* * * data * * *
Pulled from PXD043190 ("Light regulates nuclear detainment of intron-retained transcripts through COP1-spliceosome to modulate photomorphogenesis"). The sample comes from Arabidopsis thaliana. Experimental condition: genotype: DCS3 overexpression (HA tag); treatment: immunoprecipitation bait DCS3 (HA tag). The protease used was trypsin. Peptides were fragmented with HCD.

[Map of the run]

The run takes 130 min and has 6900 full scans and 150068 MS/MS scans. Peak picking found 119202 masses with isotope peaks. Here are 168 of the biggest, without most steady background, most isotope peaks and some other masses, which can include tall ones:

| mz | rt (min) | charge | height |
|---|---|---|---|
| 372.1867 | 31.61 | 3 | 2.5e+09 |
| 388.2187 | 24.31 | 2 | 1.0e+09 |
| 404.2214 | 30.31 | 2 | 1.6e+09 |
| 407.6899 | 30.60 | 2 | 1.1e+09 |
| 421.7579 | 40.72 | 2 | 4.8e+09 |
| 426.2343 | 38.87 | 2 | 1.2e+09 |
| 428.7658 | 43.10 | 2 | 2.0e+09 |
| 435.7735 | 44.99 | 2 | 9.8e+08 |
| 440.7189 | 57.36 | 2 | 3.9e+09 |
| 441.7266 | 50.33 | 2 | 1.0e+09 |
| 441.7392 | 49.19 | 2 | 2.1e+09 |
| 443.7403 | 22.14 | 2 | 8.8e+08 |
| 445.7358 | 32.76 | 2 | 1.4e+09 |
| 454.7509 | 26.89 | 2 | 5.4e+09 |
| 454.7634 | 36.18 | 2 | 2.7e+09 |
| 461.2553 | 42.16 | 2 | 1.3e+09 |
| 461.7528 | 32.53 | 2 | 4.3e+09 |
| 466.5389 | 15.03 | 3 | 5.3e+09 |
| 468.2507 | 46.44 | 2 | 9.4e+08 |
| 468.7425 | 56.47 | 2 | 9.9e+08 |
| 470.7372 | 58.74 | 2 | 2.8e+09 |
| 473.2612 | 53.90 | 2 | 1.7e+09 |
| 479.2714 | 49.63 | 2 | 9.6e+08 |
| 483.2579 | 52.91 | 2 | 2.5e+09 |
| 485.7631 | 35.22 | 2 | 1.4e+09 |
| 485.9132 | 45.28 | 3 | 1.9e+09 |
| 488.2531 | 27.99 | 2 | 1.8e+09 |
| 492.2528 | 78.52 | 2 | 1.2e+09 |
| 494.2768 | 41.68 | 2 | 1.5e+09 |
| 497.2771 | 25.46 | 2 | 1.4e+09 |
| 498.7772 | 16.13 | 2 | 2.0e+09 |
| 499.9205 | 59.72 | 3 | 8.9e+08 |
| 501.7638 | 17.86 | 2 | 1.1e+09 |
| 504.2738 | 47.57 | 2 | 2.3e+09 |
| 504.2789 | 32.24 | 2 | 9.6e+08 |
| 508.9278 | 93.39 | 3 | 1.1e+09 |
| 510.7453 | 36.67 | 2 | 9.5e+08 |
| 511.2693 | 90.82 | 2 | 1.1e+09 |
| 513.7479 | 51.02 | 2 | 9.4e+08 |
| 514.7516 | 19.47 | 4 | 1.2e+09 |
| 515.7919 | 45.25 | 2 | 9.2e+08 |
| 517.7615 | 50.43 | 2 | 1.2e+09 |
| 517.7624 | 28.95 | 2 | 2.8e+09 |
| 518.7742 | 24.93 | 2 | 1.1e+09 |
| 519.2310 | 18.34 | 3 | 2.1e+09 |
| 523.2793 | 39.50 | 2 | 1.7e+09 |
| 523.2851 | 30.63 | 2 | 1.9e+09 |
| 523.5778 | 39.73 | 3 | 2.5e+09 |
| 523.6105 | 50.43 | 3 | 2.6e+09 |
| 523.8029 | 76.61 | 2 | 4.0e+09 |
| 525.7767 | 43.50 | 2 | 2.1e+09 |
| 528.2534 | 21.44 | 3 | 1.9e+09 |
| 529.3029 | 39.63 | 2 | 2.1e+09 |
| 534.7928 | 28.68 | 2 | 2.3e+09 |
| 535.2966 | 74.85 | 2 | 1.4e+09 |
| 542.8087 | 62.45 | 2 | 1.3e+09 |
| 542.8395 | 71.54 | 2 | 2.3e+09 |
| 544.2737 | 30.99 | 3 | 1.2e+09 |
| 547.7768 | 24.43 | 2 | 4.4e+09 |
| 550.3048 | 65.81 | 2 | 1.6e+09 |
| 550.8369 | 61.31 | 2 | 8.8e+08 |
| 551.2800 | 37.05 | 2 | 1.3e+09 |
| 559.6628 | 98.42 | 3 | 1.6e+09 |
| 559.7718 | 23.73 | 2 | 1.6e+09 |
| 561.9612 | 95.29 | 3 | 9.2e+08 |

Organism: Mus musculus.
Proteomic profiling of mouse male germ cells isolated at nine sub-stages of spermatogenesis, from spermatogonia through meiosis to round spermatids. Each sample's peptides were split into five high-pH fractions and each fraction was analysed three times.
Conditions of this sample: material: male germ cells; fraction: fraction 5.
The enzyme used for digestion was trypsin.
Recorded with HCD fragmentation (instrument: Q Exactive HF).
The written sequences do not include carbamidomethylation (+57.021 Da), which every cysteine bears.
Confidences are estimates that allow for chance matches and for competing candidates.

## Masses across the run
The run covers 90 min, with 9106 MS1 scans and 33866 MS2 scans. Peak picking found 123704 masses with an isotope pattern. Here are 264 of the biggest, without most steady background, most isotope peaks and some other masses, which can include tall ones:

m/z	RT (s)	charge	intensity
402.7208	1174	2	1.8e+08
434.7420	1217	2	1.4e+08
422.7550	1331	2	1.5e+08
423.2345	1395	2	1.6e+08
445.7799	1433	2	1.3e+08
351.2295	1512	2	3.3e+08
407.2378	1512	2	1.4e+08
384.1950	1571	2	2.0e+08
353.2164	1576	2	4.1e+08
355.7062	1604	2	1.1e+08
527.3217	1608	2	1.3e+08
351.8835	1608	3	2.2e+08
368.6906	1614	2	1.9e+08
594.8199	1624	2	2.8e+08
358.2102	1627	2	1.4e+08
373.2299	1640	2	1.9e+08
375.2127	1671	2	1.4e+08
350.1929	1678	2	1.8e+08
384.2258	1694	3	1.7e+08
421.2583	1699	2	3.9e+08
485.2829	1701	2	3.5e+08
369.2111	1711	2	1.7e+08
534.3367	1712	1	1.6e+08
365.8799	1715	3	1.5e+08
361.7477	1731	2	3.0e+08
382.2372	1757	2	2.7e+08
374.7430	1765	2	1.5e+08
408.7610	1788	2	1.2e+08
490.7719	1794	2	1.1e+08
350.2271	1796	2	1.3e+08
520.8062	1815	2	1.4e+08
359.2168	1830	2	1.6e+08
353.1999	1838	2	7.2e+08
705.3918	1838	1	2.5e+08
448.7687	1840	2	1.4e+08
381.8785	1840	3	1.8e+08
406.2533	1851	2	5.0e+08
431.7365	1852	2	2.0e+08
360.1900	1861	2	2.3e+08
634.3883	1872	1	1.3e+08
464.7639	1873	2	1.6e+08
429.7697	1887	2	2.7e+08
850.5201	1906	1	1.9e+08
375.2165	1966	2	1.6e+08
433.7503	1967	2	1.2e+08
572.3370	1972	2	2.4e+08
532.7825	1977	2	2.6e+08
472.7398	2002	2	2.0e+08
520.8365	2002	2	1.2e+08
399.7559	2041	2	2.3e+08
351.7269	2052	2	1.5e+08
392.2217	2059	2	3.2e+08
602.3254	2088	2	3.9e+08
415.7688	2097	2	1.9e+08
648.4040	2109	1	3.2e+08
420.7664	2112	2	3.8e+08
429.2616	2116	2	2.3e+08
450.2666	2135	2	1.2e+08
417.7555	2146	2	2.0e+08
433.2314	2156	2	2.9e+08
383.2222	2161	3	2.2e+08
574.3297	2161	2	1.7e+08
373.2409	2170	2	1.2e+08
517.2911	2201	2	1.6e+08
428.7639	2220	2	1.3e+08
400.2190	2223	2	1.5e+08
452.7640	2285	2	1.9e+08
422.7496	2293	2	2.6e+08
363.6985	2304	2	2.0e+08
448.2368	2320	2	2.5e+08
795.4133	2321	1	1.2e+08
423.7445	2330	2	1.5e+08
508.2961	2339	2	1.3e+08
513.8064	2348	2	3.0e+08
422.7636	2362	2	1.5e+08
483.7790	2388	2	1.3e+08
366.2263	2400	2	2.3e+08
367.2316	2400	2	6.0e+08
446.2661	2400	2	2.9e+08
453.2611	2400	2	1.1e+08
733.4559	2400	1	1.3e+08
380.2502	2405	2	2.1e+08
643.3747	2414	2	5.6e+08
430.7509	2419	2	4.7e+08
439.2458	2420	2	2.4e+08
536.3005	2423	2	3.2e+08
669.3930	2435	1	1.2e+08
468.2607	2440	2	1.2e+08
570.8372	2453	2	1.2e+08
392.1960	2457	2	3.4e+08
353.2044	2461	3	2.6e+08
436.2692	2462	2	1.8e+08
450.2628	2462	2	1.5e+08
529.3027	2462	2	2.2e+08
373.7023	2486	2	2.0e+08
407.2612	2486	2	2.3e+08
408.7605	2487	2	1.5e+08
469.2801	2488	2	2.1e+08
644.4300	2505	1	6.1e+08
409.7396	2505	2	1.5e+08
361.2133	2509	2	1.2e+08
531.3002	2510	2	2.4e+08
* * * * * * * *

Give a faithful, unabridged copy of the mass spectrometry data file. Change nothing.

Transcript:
Pulled from PXD043190 ("Light regulates nuclear detainment of intron-retained transcripts through COP1-spliceosome to modulate photomorphogenesis"). The sample comes from Arabidopsis thaliana. Experimental condition: genotype: DCS3 overexpression (HA tag); treatment: immunoprecipitation bait DCS3 (HA tag). The protease used was trypsin. Peptides were fragmented with HCD.

[Map of the run]

The run takes 130 min and has 6900 full scans and 150068 MS/MS scans. Peak picking found 119202 masses with isotope peaks. Here are 168 of the biggest, without most steady background, most isotope peaks and some other masses, which can include tall ones:

| mz | rt (min) | charge | height |
|---|---|---|---|
| 372.1867 | 31.61 | 3 | 2.5e+09 |
| 388.2187 | 24.31 | 2 | 1.0e+09 |
| 404.2214 | 30.31 | 2 | 1.6e+09 |
| 407.6899 | 30.60 | 2 | 1.1e+09 |
| 421.7579 | 40.72 | 2 | 4.8e+09 |
| 426.2343 | 38.87 | 2 | 1.2e+09 |
| 428.7658 | 43.10 | 2 | 2.0e+09 |
| 435.7735 | 44.99 | 2 | 9.8e+08 |
| 440.7189 | 57.36 | 2 | 3.9e+09 |
| 441.7266 | 50.33 | 2 | 1.0e+09 |
| 441.7392 | 49.19 | 2 | 2.1e+09 |
| 443.7403 | 22.14 | 2 | 8.8e+08 |
| 445.7358 | 32.76 | 2 | 1.4e+09 |
| 454.7509 | 26.89 | 2 | 5.4e+09 |
| 454.7634 | 36.18 | 2 | 2.7e+09 |
| 461.2553 | 42.16 | 2 | 1.3e+09 |
| 461.7528 | 32.53 | 2 | 4.3e+09 |
| 466.5389 | 15.03 | 3 | 5.3e+09 |
| 468.2507 | 46.44 | 2 | 9.4e+08 |
| 468.7425 | 56.47 | 2 | 9.9e+08 |
| 470.7372 | 58.74 | 2 | 2.8e+09 |
| 473.2612 | 53.90 | 2 | 1.7e+09 |
| 479.2714 | 49.63 | 2 | 9.6e+08 |
| 483.2579 | 52.91 | 2 | 2.5e+09 |
| 485.7631 | 35.22 | 2 | 1.4e+09 |
| 485.9132 | 45.28 | 3 | 1.9e+09 |
| 488.2531 | 27.99 | 2 | 1.8e+09 |
| 492.2528 | 78.52 | 2 | 1.2e+09 |
| 494.2768 | 41.68 | 2 | 1.5e+09 |
| 497.2771 | 25.46 | 2 | 1.4e+09 |
| 498.7772 | 16.13 | 2 | 2.0e+09 |
| 499.9205 | 59.72 | 3 | 8.9e+08 |
| 501.7638 | 17.86 | 2 | 1.1e+09 |
| 504.2738 | 47.57 | 2 | 2.3e+09 |
| 504.2789 | 32.24 | 2 | 9.6e+08 |
| 508.9278 | 93.39 | 3 | 1.1e+09 |
| 510.7453 | 36.67 | 2 | 9.5e+08 |
| 511.2693 | 90.82 | 2 | 1.1e+09 |
| 513.7479 | 51.02 | 2 | 9.4e+08 |
| 514.7516 | 19.47 | 4 | 1.2e+09 |
| 515.7919 | 45.25 | 2 | 9.2e+08 |
| 517.7615 | 50.43 | 2 | 1.2e+09 |
| 517.7624 | 28.95 | 2 | 2.8e+09 |
| 518.7742 | 24.93 | 2 | 1.1e+09 |
| 519.2310 | 18.34 | 3 | 2.1e+09 |
| 523.2793 | 39.50 | 2 | 1.7e+09 |
| 523.2851 | 30.63 | 2 | 1.9e+09 |
| 523.5778 | 39.73 | 3 | 2.5e+09 |
| 523.6105 | 50.43 | 3 | 2.6e+09 |
| 523.8029 | 76.61 | 2 | 4.0e+09 |
| 525.7767 | 43.50 | 2 | 2.1e+09 |
| 528.2534 | 21.44 | 3 | 1.9e+09 |
| 529.3029 | 39.63 | 2 | 2.1e+09 |
| 534.7928 | 28.68 | 2 | 2.3e+09 |
| 535.2966 | 74.85 | 2 | 1.4e+09 |
| 542.8087 | 62.45 | 2 | 1.3e+09 |
| 542.8395 | 71.54 | 2 | 2.3e+09 |
| 544.2737 | 30.99 | 3 | 1.2e+09 |
| 547.7768 | 24.43 | 2 | 4.4e+09 |
| 550.3048 | 65.81 | 2 | 1.6e+09 |
| 550.8369 | 61.31 | 2 | 8.8e+08 |
| 551.2800 | 37.05 | 2 | 1.3e+09 |
| 559.6628 | 98.42 | 3 | 1.6e+09 |
| 559.7718 | 23.73 | 2 | 1.6e+09 |
| 561.9612 | 95.29 | 3 | 9.2e+08 |

Organism: Mus musculus.
Proteomic profiling of mouse male germ cells isolated at nine sub-stages of spermatogenesis, from spermatogonia through meiosis to round spermatids. Each sample's peptides were split into five high-pH fractions and each fraction was analysed three times.
Conditions of this sample: material: male germ cells; fraction: fraction 5.
The enzyme used for digestion was trypsin.
Recorded with HCD fragmentation (instrument: Q Exactive HF).
The written sequences do not include carbamidomethylation (+57.021 Da), which every cysteine bears.
Confidences are estimates that allow for chance matches and for competing candidates.

## Masses across the run
The run covers 90 min, with 9106 MS1 scans and 33866 MS2 scans. Peak picking found 123704 masses with an isotope pattern. Here are 264 of the biggest, without most steady background, most isotope peaks and some other masses, which can include tall ones:

m/z	RT (s)	charge	intensity
402.7208	1174	2	1.8e+08
434.7420	1217	2	1.4e+08
422.7550	1331	2	1.5e+08
423.2345	1395	2	1.6e+08
445.7799	1433	2	1.3e+08
351.2295	1512	2	3.3e+08
407.2378	1512	2	1.4e+08
384.1950	1571	2	2.0e+08
353.2164	1576	2	4.1e+08
355.7062	1604	2	1.1e+08
527.3217	1608	2	1.3e+08
351.8835	1608	3	2.2e+08
368.6906	1614	2	1.9e+08
594.8199	1624	2	2.8e+08
358.2102	1627	2	1.4e+08
373.2299	1640	2	1.9e+08
375.2127	1671	2	1.4e+08
350.1929	1678	2	1.8e+08
384.2258	1694	3	1.7e+08
421.2583	1699	2	3.9e+08
485.2829	1701	2	3.5e+08
369.2111	1711	2	1.7e+08
534.3367	1712	1	1.6e+08
365.8799	1715	3	1.5e+08
361.7477	1731	2	3.0e+08
382.2372	1757	2	2.7e+08
374.7430	1765	2	1.5e+08
408.7610	1788	2	1.2e+08
490.7719	1794	2	1.1e+08
350.2271	1796	2	1.3e+08
520.8062	1815	2	1.4e+08
359.2168	1830	2	1.6e+08
353.1999	1838	2	7.2e+08
705.3918	1838	1	2.5e+08
448.7687	1840	2	1.4e+08
381.8785	1840	3	1.8e+08
406.2533	1851	2	5.0e+08
431.7365	1852	2	2.0e+08
360.1900	1861	2	2.3e+08
634.3883	1872	1	1.3e+08
464.7639	1873	2	1.6e+08
429.7697	1887	2	2.7e+08
850.5201	1906	1	1.9e+08
375.2165	1966	2	1.6e+08
433.7503	1967	2	1.2e+08
572.3370	1972	2	2.4e+08
532.7825	1977	2	2.6e+08
472.7398	2002	2	2.0e+08
520.8365	2002	2	1.2e+08
399.7559	2041	2	2.3e+08
351.7269	2052	2	1.5e+08
392.2217	2059	2	3.2e+08
602.3254	2088	2	3.9e+08
415.7688	2097	2	1.9e+08
648.4040	2109	1	3.2e+08
420.7664	2112	2	3.8e+08
429.2616	2116	2	2.3e+08
450.2666	2135	2	1.2e+08
417.7555	2146	2	2.0e+08
433.2314	2156	2	2.9e+08
383.2222	2161	3	2.2e+08
574.3297	2161	2	1.7e+08
373.2409	2170	2	1.2e+08
517.2911	2201	2	1.6e+08
428.7639	2220	2	1.3e+08
400.2190	2223	2	1.5e+08
452.7640	2285	2	1.9e+08
422.7496	2293	2	2.6e+08
363.6985	2304	2	2.0e+08
448.2368	2320	2	2.5e+08
795.4133	2321	1	1.2e+08
423.7445	2330	2	1.5e+08
508.2961	2339	2	1.3e+08
513.8064	2348	2	3.0e+08
422.7636	2362	2	1.5e+08
483.7790	2388	2	1.3e+08
366.2263	2400	2	2.3e+08
367.2316	2400	2	6.0e+08
446.2661	2400	2	2.9e+08
453.2611	2400	2	1.1e+08
733.4559	2400	1	1.3e+08
380.2502	2405	2	2.1e+08
643.3747	2414	2	5.6e+08
430.7509	2419	2	4.7e+08
439.2458	2420	2	2.4e+08
536.3005	2423	2	3.2e+08
669.3930	2435	1	1.2e+08
468.2607	2440	2	1.2e+08
570.8372	2453	2	1.2e+08
392.1960	2457	2	3.4e+08
353.2044	2461	3	2.6e+08
436.2692	2462	2	1.8e+08
450.2628	2462	2	1.5e+08
529.3027	2462	2	2.2e+08
373.7023	2486	2	2.0e+08
407.2612	2486	2	2.3e+08
408.7605	2487	2	1.5e+08
469.2801	2488	2	2.1e+08
644.4300	2505	1	6.1e+08
409.7396	2505	2	1.5e+08
361.2133	2509	2	1.2e+08
531.3002	2510	2	2.4e+08